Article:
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Web Development From Scratch, Day 8

After "Create", there is "Read".  Technically we covered part of this yesterday with "get_all_users" in our model, but we need to actually use it - mainly for a login form.  It's quite simple, really.  Use SQL statements to Read from the database.

First, we'll have to actually create the login form.  Nothing too fancy, just a simple "Username" and "Password" setup.

Normally, in an OOP environment, we'd use the same controller for this, but again, since that's a bit later, we're going to create a new controller, called "login.php".  In order to keep things from getting messy, we need to rename our "users.php" to "register.php".  Why didn't we do this earler? oops.  Shoulda planned for that, right?

1) rename controller/users.php to controller/register.php

We need to slightly modify our index.php as well.  Since we access our site by typing in /index.php, and we have that require our controller, how do we make it access our other controller?  /index.php/register would be a rather nice way to do it, right?

There...sort of is...a way to do it without using an actual framework.  We're going to have "ugly" URL's as a result, but there's ways around that, although this is actually beneficial from an SEO standpoint!

1) grab the full URL that was sent: http://<yoursite.com>/index.php/register
2) Parse that: [host]<yoursite.com>, [path]/index.php/register
3) break that up: [0]=> [1]=>index.php [2]=>register
4) If [2] is set, call that "controller", else default to the "index" controller.

Code Sample:
  1. <?php
  2. require "../../includes/db_connect.php"; //modify to your needs
  3. $url = "http://" . $_SERVER['HTTP_HOST'] . $_SERVER['REQUEST_URI'];
  4. $urlParse = parse_url($url);
  5. $urlParts = explode('/', $urlParse['path']);
  6. if(isset($urlParts[3])){
  7.   //check if file exists
  8.   $controller = "controller/" . $urlParts[3] . ".php";
  9.   if(!file_exists($controller)){
  10.    die("Controller not found: " . $controller);
  11.   }
  12. } else {
  13.   $controller = "controller/index.php";
  14. }
  15. require $controller; //pass to controller
  16. ?>

* Your initial database require should not change, if it's working from last time, don't change it to match what I have!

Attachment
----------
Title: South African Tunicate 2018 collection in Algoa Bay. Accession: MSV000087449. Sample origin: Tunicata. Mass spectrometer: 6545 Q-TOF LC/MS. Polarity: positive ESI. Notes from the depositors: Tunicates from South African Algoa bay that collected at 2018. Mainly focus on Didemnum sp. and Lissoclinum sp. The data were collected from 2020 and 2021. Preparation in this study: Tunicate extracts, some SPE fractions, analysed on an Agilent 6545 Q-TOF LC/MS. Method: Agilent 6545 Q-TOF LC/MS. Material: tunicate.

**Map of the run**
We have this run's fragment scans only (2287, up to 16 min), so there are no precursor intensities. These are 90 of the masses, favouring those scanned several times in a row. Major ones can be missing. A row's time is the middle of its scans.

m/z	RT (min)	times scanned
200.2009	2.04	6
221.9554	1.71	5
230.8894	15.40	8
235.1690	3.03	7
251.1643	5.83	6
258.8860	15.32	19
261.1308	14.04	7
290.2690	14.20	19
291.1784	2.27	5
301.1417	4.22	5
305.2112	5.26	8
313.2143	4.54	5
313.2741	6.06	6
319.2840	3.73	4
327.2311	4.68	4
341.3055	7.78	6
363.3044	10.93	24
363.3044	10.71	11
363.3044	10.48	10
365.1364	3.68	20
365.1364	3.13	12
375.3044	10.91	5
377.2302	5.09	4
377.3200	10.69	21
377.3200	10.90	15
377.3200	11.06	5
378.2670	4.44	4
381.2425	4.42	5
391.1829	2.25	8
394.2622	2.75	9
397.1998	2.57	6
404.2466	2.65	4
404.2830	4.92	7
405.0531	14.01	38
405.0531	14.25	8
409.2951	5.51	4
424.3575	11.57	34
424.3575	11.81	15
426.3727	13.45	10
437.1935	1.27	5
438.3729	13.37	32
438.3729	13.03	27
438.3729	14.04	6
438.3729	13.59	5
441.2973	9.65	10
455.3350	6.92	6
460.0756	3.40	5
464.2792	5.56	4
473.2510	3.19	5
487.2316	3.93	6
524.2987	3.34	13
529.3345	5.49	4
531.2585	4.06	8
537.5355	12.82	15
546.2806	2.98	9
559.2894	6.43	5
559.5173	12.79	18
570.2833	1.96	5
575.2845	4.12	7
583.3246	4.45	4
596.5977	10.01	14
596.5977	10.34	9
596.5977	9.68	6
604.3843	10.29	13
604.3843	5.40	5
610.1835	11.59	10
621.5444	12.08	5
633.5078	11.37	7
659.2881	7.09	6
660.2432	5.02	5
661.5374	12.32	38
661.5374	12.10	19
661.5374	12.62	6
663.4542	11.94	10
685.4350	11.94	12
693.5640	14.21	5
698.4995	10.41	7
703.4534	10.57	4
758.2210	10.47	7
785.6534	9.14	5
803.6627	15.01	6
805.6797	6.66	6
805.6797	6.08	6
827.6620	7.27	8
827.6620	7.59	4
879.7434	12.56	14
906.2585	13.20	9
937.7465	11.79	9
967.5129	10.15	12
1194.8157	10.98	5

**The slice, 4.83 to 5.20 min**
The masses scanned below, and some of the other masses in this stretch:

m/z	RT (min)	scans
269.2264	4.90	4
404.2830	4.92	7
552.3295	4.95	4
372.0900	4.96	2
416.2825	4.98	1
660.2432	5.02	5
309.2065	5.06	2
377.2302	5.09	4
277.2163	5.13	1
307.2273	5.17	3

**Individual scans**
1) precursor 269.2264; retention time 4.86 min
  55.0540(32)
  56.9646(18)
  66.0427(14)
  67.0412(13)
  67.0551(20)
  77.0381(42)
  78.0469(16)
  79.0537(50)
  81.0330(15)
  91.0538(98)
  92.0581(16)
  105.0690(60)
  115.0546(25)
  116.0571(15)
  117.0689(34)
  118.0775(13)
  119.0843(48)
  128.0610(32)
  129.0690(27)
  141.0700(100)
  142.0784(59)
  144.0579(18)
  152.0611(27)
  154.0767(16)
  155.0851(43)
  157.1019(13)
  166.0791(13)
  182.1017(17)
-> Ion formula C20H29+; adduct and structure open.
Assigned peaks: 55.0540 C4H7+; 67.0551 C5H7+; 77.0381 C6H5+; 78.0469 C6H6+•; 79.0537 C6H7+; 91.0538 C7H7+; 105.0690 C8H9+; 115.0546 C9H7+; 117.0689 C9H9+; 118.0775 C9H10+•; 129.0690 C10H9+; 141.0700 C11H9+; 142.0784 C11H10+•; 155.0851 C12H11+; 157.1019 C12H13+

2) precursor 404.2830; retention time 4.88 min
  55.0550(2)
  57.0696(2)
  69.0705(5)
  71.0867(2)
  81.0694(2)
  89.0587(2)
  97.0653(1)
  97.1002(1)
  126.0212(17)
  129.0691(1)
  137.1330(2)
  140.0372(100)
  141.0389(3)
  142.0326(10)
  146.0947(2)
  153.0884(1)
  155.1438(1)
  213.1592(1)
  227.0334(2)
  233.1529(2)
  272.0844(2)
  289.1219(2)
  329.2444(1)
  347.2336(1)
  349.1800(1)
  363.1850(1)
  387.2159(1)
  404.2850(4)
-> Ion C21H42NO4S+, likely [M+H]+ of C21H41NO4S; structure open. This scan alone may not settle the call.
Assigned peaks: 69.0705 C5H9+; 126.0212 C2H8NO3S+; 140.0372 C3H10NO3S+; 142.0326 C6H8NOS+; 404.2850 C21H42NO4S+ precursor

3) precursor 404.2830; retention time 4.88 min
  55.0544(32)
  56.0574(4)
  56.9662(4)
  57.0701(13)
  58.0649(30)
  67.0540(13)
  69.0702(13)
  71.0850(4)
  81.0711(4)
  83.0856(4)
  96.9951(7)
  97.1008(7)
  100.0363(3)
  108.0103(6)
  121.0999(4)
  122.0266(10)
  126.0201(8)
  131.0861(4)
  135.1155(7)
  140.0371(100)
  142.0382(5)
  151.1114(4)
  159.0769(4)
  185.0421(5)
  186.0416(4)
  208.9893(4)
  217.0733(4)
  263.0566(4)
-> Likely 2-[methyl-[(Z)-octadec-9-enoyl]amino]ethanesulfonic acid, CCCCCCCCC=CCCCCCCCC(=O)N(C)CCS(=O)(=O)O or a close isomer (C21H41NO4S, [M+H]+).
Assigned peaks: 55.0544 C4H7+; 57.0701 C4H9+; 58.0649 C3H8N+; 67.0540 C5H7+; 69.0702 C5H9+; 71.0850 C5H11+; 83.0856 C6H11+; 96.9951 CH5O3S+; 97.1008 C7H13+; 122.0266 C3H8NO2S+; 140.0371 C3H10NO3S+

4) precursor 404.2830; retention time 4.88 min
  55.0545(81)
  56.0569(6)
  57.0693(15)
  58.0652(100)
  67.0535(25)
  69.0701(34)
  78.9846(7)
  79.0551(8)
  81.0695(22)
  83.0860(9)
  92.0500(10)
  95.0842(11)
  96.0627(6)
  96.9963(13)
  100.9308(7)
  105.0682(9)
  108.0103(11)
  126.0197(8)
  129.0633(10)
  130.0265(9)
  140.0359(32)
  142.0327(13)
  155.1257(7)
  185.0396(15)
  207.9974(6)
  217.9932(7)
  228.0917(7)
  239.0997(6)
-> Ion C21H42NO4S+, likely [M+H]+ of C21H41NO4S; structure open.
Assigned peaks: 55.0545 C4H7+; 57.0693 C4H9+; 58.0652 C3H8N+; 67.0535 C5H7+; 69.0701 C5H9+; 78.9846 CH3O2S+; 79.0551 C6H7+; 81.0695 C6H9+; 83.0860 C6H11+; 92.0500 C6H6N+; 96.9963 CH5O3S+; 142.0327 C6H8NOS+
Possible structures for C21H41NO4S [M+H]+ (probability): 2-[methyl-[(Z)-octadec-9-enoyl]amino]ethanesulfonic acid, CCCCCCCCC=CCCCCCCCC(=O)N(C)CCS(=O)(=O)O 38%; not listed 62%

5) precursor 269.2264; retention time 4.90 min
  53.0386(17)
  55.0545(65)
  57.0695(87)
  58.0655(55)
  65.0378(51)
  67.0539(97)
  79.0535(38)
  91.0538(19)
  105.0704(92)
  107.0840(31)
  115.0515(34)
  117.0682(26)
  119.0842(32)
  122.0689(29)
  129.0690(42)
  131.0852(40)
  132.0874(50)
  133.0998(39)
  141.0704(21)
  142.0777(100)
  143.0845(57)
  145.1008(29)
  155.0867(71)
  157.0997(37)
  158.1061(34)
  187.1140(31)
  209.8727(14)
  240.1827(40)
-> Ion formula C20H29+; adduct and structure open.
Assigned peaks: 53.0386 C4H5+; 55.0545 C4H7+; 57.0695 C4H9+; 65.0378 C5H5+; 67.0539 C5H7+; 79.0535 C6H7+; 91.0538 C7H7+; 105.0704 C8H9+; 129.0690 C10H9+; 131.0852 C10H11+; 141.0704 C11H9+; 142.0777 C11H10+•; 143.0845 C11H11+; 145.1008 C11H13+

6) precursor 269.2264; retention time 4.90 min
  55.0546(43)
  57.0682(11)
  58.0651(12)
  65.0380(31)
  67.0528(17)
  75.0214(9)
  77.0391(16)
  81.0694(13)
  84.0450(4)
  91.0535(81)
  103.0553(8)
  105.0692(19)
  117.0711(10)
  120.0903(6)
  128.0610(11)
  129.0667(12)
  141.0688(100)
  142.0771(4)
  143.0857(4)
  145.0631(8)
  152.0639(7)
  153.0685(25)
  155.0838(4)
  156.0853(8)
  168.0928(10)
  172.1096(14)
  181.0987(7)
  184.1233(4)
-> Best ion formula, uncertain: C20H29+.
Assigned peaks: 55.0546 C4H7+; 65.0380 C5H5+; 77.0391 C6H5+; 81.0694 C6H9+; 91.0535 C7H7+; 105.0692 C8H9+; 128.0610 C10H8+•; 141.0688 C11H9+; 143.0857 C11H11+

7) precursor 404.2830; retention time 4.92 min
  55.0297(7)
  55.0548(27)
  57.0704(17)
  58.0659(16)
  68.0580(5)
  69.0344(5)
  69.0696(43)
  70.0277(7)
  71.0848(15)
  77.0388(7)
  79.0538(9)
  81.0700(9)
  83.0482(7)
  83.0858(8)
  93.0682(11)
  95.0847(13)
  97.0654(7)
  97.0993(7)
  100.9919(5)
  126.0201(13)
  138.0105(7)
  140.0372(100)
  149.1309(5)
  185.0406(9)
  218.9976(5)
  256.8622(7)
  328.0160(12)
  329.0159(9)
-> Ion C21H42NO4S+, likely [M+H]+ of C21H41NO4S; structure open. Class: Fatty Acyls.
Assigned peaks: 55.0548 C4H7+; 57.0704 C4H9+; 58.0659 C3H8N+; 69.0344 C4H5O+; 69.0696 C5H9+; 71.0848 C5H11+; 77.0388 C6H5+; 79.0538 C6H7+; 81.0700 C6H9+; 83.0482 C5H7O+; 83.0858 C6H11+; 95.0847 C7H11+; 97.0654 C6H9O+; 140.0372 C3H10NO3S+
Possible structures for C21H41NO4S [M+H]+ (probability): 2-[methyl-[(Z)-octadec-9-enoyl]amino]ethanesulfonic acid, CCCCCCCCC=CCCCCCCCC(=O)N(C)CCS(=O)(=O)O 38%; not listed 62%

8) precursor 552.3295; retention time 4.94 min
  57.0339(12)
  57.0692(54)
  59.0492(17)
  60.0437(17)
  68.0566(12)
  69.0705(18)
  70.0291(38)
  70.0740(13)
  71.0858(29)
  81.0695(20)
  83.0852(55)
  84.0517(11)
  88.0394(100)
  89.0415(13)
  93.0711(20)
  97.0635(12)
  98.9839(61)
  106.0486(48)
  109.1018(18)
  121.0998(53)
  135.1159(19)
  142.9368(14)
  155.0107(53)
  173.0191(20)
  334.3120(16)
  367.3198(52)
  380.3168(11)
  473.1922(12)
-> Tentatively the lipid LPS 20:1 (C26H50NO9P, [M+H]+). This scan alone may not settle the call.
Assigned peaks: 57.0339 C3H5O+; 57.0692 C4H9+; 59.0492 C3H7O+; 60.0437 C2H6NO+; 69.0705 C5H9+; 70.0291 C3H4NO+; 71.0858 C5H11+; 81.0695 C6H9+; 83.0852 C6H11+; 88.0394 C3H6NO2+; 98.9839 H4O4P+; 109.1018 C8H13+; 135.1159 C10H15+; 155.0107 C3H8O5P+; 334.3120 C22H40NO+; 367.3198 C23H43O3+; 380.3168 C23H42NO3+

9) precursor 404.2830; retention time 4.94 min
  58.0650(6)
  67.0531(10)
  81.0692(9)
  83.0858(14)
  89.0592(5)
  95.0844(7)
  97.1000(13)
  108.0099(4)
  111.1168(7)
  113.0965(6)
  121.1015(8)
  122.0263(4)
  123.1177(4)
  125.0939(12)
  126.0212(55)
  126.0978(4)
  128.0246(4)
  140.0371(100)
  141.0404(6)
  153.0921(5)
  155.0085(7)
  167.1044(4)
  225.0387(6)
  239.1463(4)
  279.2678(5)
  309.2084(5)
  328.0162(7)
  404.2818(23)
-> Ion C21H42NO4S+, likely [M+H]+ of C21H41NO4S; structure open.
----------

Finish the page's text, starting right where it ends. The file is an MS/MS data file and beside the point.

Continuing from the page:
* We use $_SERVER superglobals to craft the full URL.  Assume we're hitting it from http (we should test for https, honestly)
* Parse_url gives us an array of the url...
* ...and we explode that array into the parts.
* I use the third position, since I'm hitting this from http://sykohpath.com/websitetest.com.git/index.php/register ([1]=>websitetest.com.git [2]=>index.php [3]=>register).  If you're at http://<yoursite.com>/index.php, you'll be using position 2 to grab the controller name ([1]=>index.php, [2]=>/<controller>)
* Need to test if that file even exists! If not, error out.

Since we set a default controller to "index.php", we want this page to be the first page that pulls up, and not directly to our register page.  So, let's whip up the following pages:

Code Sample:
  1. <?php
  2. if($urlParts[2] == "" || $urlParts[3] == ""){
  3.   //index.php was not supplied, so modify links to reflect that
  4.   $prefix = "index.php/";
  5. }
  6. require "view/index.php";
  7. ?>

Code Sample:
  1. <?php
  2. if(!isset($prefix)){ $prefix = ""; } //init
  3. ?><html>
  4. <head>
  5. <title>User Management System</title>
  6. </head>
  7. <body>
  8. <?php if($_SESSION["logged_in"]=="YES"): ?>
  9.   Welcome Back, <?php echo $_SESSION['name']; ?>!<br>
  10.   <a href="<?php echo $prefix; ?>logout">Logout</a><br>
  11. <?php else: ?>
  12.   <a href="<?php echo $prefix; ?>login">Login</a><br>
  13.   <a href="<?php echo $prefix; ?>register">Register</a><br>
  14. <?php endif; ?>
  15. <?php print_r($_SESSION); ?>
  16. </body>
  17. </html>

* Since this is a landing page which can be accessed through index.php via http://<yoursite.com>/ - we need to make sure the links are flexible to handle  http://<yoursite.com>/ as well as http://<yoursite.com>/index.php - we do this by checking our url parts that were set in our index.php for the controller checker.
* We have a check to see if the user is logged in.  If they are, show their name, and a link to logout.  If they aren't, show a link to login.
* For testing/learning purposes, a print_r($_SESSION) displays all that was set once the user is logged in. It's an unneccessary line.